This week’s Diversion takes us back to 2016, a few weeks after the June “Brexit” vote in Britain, affirming that the country would leave the European Union. Martin Rhodes, a guest contributor from the Josef Korbel School of International Studies, analyzes the drivers of the historic vote, and the negative effects that would inevitably follow. He points the finger squarely at resurgent nationalism—not only in the UK but across Europe.
“Nationalism has been the scourge of European history (see Mark Mazower’s Dark Continent: Europe’s Twentieth Century) and one should not underestimate its potency in European politics today. … The Brexit campaign was not really about the economic losses or gains from EU membership. Nor was it about the nature of European democracy. In most respects, it was not about the EU at all. The Leave vote was primarily motivated by anti-immigrant sentiment, whipped up by unashamed nativists, nationalists….”
Today, we are living in a new world, marked not only by Brexit and the election of Donald Trump in America, but by a pandemic that has brought, among other things, heightened xenophobia. It is well established that immigrants are often the scapegoat for disease. How will the UK—and other countries marked by surging nationalism—respond? Just days ago in the United States, an unarmed African American man was shot and killed by two white nationalists. Will the pandemic deepen the dangerous, nationalist path, or will it mark a turning point towards unity and solidarity?
BREXIT, THE RISE OF POPULIST NATIONALISM, AND THE FUTURE OF EUROPE
The outcome of the ‘Brexit’ vote is a disaster for Britain as well as for the European Union (EU). Unless something unexpected happens, Britain will leave the EU after two years. Its economy will suffer and its politics will polarize still further. The EU, already flailing in its attempts to deal with multiple challenges, will have to cope with complicated British exit negotiations and the fillip the Brexit vote will give to far-right nationalist parties across Europe. Nationalism has been the scourge of European history (see Mark Mazower’s Dark Continent: Europe’s Twentieth Century) and one should not underestimate its potency in European politics today.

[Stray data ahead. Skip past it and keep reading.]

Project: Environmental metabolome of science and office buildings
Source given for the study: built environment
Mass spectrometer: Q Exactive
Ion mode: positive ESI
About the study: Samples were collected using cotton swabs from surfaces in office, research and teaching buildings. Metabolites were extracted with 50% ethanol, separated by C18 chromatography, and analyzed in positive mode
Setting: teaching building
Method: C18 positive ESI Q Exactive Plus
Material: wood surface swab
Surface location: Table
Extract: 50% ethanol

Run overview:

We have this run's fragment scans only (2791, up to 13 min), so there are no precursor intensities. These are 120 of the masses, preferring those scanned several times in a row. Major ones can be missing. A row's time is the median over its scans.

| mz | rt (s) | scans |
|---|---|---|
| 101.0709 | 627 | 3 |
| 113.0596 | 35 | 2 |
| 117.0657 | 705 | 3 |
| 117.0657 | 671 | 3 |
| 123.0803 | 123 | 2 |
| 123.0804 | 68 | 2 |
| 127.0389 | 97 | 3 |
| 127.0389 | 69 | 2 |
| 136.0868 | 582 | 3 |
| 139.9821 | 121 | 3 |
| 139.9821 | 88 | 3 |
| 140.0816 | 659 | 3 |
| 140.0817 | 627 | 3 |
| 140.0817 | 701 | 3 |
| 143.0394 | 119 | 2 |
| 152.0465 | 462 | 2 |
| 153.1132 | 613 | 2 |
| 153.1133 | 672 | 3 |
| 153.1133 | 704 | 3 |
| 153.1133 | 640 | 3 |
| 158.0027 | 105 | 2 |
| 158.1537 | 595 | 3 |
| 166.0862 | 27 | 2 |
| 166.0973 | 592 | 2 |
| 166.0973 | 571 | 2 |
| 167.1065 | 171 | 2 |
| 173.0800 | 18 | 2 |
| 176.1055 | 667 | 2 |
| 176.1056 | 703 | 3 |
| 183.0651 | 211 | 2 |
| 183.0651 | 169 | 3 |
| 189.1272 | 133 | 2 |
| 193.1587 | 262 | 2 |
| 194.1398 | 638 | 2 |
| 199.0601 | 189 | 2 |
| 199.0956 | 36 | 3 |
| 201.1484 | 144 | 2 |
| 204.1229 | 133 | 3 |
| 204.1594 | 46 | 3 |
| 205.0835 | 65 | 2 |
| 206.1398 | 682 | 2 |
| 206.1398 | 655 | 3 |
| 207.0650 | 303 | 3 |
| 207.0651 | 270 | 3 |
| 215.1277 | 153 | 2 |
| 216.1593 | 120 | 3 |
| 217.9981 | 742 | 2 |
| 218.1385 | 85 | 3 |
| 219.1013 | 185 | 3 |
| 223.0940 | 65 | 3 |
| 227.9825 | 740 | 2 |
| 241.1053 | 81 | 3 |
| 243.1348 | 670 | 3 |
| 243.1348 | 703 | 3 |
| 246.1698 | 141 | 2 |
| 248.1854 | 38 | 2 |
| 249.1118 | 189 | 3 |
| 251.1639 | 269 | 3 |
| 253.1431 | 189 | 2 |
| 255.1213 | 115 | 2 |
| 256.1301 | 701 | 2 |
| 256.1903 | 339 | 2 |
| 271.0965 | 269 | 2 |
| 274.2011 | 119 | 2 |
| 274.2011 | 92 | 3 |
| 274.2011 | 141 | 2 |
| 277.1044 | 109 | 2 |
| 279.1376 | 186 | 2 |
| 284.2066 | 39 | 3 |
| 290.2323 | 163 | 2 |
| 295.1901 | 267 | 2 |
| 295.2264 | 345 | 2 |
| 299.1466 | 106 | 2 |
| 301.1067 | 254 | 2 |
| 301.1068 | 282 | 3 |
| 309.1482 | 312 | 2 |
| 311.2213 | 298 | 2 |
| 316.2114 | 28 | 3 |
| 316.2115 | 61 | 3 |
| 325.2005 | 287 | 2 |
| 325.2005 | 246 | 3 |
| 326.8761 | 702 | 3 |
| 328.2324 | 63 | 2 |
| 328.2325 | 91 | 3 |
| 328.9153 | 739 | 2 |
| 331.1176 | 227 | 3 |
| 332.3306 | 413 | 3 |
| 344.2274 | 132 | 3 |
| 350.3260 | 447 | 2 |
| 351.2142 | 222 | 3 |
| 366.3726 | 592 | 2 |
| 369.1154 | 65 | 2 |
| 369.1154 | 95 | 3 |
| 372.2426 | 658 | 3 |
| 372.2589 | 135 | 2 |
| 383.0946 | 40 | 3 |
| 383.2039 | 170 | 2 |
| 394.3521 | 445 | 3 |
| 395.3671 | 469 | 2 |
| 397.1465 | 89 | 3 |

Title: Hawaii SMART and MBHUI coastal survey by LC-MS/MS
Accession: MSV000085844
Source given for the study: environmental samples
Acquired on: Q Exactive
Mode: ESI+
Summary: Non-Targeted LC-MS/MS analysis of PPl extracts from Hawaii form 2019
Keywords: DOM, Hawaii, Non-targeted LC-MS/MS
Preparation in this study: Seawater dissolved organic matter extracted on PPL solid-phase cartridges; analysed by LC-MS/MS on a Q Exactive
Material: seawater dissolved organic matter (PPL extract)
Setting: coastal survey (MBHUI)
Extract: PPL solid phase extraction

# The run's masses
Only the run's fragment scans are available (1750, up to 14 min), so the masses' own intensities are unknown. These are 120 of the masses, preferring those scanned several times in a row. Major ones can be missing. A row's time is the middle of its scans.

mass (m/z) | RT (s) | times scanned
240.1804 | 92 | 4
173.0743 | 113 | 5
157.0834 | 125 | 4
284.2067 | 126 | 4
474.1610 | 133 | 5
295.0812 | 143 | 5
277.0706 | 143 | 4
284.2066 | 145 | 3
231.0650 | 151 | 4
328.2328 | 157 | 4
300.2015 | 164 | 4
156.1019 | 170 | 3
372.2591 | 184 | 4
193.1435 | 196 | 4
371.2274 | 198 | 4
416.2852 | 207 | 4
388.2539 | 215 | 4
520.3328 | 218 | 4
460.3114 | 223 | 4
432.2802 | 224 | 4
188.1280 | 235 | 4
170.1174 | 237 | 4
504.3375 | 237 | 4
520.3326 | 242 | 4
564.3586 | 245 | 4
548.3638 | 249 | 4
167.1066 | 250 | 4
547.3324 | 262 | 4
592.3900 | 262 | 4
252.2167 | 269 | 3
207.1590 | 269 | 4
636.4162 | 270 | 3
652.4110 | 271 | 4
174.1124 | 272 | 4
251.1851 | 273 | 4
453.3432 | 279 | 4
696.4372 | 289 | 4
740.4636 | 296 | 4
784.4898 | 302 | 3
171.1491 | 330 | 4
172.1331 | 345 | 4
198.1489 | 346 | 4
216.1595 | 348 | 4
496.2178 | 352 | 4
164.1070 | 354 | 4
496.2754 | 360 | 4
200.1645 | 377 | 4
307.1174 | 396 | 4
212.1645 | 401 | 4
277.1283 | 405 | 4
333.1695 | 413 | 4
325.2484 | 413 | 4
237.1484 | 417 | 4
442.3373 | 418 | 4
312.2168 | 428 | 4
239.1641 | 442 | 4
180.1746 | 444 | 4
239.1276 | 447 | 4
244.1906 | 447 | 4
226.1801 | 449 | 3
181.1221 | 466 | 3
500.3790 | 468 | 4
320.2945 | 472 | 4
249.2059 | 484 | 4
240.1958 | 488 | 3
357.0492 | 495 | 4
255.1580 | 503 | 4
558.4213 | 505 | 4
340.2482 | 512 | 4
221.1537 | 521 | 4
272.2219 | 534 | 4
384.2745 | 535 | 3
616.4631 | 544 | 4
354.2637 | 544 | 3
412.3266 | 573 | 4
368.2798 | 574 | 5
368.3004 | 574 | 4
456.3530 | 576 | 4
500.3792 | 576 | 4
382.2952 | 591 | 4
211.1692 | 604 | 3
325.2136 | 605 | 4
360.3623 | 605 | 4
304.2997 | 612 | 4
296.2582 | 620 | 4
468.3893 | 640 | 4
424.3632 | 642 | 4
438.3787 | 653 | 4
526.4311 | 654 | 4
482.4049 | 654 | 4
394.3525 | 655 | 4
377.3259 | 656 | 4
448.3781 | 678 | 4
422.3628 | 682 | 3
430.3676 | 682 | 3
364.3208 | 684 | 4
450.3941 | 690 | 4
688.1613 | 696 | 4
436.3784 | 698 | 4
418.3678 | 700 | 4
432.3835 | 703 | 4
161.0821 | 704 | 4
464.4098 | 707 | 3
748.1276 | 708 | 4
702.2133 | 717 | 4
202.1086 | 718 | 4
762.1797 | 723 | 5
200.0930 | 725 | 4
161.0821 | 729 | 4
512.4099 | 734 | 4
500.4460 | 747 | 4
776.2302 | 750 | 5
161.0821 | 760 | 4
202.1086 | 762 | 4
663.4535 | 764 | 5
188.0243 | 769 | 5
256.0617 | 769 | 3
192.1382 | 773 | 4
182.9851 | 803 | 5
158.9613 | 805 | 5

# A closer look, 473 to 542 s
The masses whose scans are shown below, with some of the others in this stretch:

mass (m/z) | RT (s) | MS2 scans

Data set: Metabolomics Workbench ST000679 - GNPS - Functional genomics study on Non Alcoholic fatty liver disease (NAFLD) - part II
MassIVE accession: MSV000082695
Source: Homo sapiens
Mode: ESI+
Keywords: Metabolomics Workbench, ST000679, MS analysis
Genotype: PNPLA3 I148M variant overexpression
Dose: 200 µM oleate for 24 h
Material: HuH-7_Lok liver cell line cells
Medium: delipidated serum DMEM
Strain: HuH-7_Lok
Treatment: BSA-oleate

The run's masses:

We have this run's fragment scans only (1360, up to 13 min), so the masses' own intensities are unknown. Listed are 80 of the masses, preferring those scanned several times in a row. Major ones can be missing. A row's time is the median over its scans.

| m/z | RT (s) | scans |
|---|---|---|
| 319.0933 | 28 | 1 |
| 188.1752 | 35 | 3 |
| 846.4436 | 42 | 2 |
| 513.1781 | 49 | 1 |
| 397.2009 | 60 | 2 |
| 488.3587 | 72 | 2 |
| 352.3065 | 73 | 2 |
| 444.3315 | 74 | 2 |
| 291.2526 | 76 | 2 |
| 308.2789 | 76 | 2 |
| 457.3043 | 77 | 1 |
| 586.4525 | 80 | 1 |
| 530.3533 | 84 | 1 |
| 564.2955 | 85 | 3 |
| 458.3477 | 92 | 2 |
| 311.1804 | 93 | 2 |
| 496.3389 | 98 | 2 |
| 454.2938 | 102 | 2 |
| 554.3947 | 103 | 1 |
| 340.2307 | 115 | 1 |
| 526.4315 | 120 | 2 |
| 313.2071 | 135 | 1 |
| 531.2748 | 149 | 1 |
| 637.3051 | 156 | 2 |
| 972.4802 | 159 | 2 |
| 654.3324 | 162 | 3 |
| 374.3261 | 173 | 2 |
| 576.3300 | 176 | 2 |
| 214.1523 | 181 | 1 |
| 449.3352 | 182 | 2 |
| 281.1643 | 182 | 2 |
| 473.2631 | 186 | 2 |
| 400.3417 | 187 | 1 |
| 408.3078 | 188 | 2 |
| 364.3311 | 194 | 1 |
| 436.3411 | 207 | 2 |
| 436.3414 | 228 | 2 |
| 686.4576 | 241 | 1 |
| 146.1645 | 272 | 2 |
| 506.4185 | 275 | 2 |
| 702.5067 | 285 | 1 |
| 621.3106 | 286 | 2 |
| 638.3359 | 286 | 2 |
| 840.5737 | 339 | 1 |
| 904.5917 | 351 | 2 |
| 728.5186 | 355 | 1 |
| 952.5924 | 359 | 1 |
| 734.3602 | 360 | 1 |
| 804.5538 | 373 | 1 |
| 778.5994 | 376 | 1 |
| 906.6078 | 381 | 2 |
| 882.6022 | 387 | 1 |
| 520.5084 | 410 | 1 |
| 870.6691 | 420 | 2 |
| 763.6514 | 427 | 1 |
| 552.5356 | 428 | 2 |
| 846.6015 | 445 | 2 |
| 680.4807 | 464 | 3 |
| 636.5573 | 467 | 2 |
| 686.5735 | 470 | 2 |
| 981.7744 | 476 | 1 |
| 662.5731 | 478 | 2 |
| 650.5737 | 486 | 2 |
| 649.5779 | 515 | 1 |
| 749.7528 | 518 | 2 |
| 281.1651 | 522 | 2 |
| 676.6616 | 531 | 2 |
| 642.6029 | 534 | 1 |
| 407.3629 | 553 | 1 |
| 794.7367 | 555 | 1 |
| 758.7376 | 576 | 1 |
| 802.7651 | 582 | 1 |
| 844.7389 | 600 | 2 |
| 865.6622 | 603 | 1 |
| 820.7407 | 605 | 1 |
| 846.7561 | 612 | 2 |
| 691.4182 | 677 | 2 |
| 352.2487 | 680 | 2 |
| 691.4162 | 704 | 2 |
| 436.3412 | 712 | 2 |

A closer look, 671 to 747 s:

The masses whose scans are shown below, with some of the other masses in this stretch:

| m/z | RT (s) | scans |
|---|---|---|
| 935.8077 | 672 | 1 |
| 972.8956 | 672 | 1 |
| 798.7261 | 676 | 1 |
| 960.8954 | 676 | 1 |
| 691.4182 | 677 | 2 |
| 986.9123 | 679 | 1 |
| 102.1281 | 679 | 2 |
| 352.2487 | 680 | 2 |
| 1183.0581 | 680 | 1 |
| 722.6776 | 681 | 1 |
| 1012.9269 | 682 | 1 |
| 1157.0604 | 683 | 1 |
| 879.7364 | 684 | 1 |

The political and economic costs for the UK are likely to be severe. The legal and economic complications of extracting the UK legal system from decades of EU Single Market law (the basis for EU commerce) and striking new trade agreements, and the potential loss of EU professionals and businesses located in the UK, will undermine an already weak economy, sending it into renewed recession. The political system will splinter as stark divisions in both the Conservative and Labour parties – which mirror those in the electorate – provoke internecine fighting and disruptive realignments.
The consequences for Europe may be no less consequential. Nationalist anti-European parties have made a great deal of headway in many European countries – notably in France, Scandinavia, Italy, and more recently Germany – and Brexit is likely to enhance their own demands for EU exit referendums. It may also strengthen the hand of illiberal parties in power in Hungary and Poland. That will make the domestic politics of EU member states increasingly fractious and susceptible to democratic breakdown and violence. The decline in the quality of political discourse and open anti-immigrant xenophobia in the Brexit campaign, followed by an uptick in racist abuse against foreigners, is likely to be repeated elsewhere. Referendums – and their gross simplification of complex issues – are godsends for nationalists fueling the fires of popular discontent.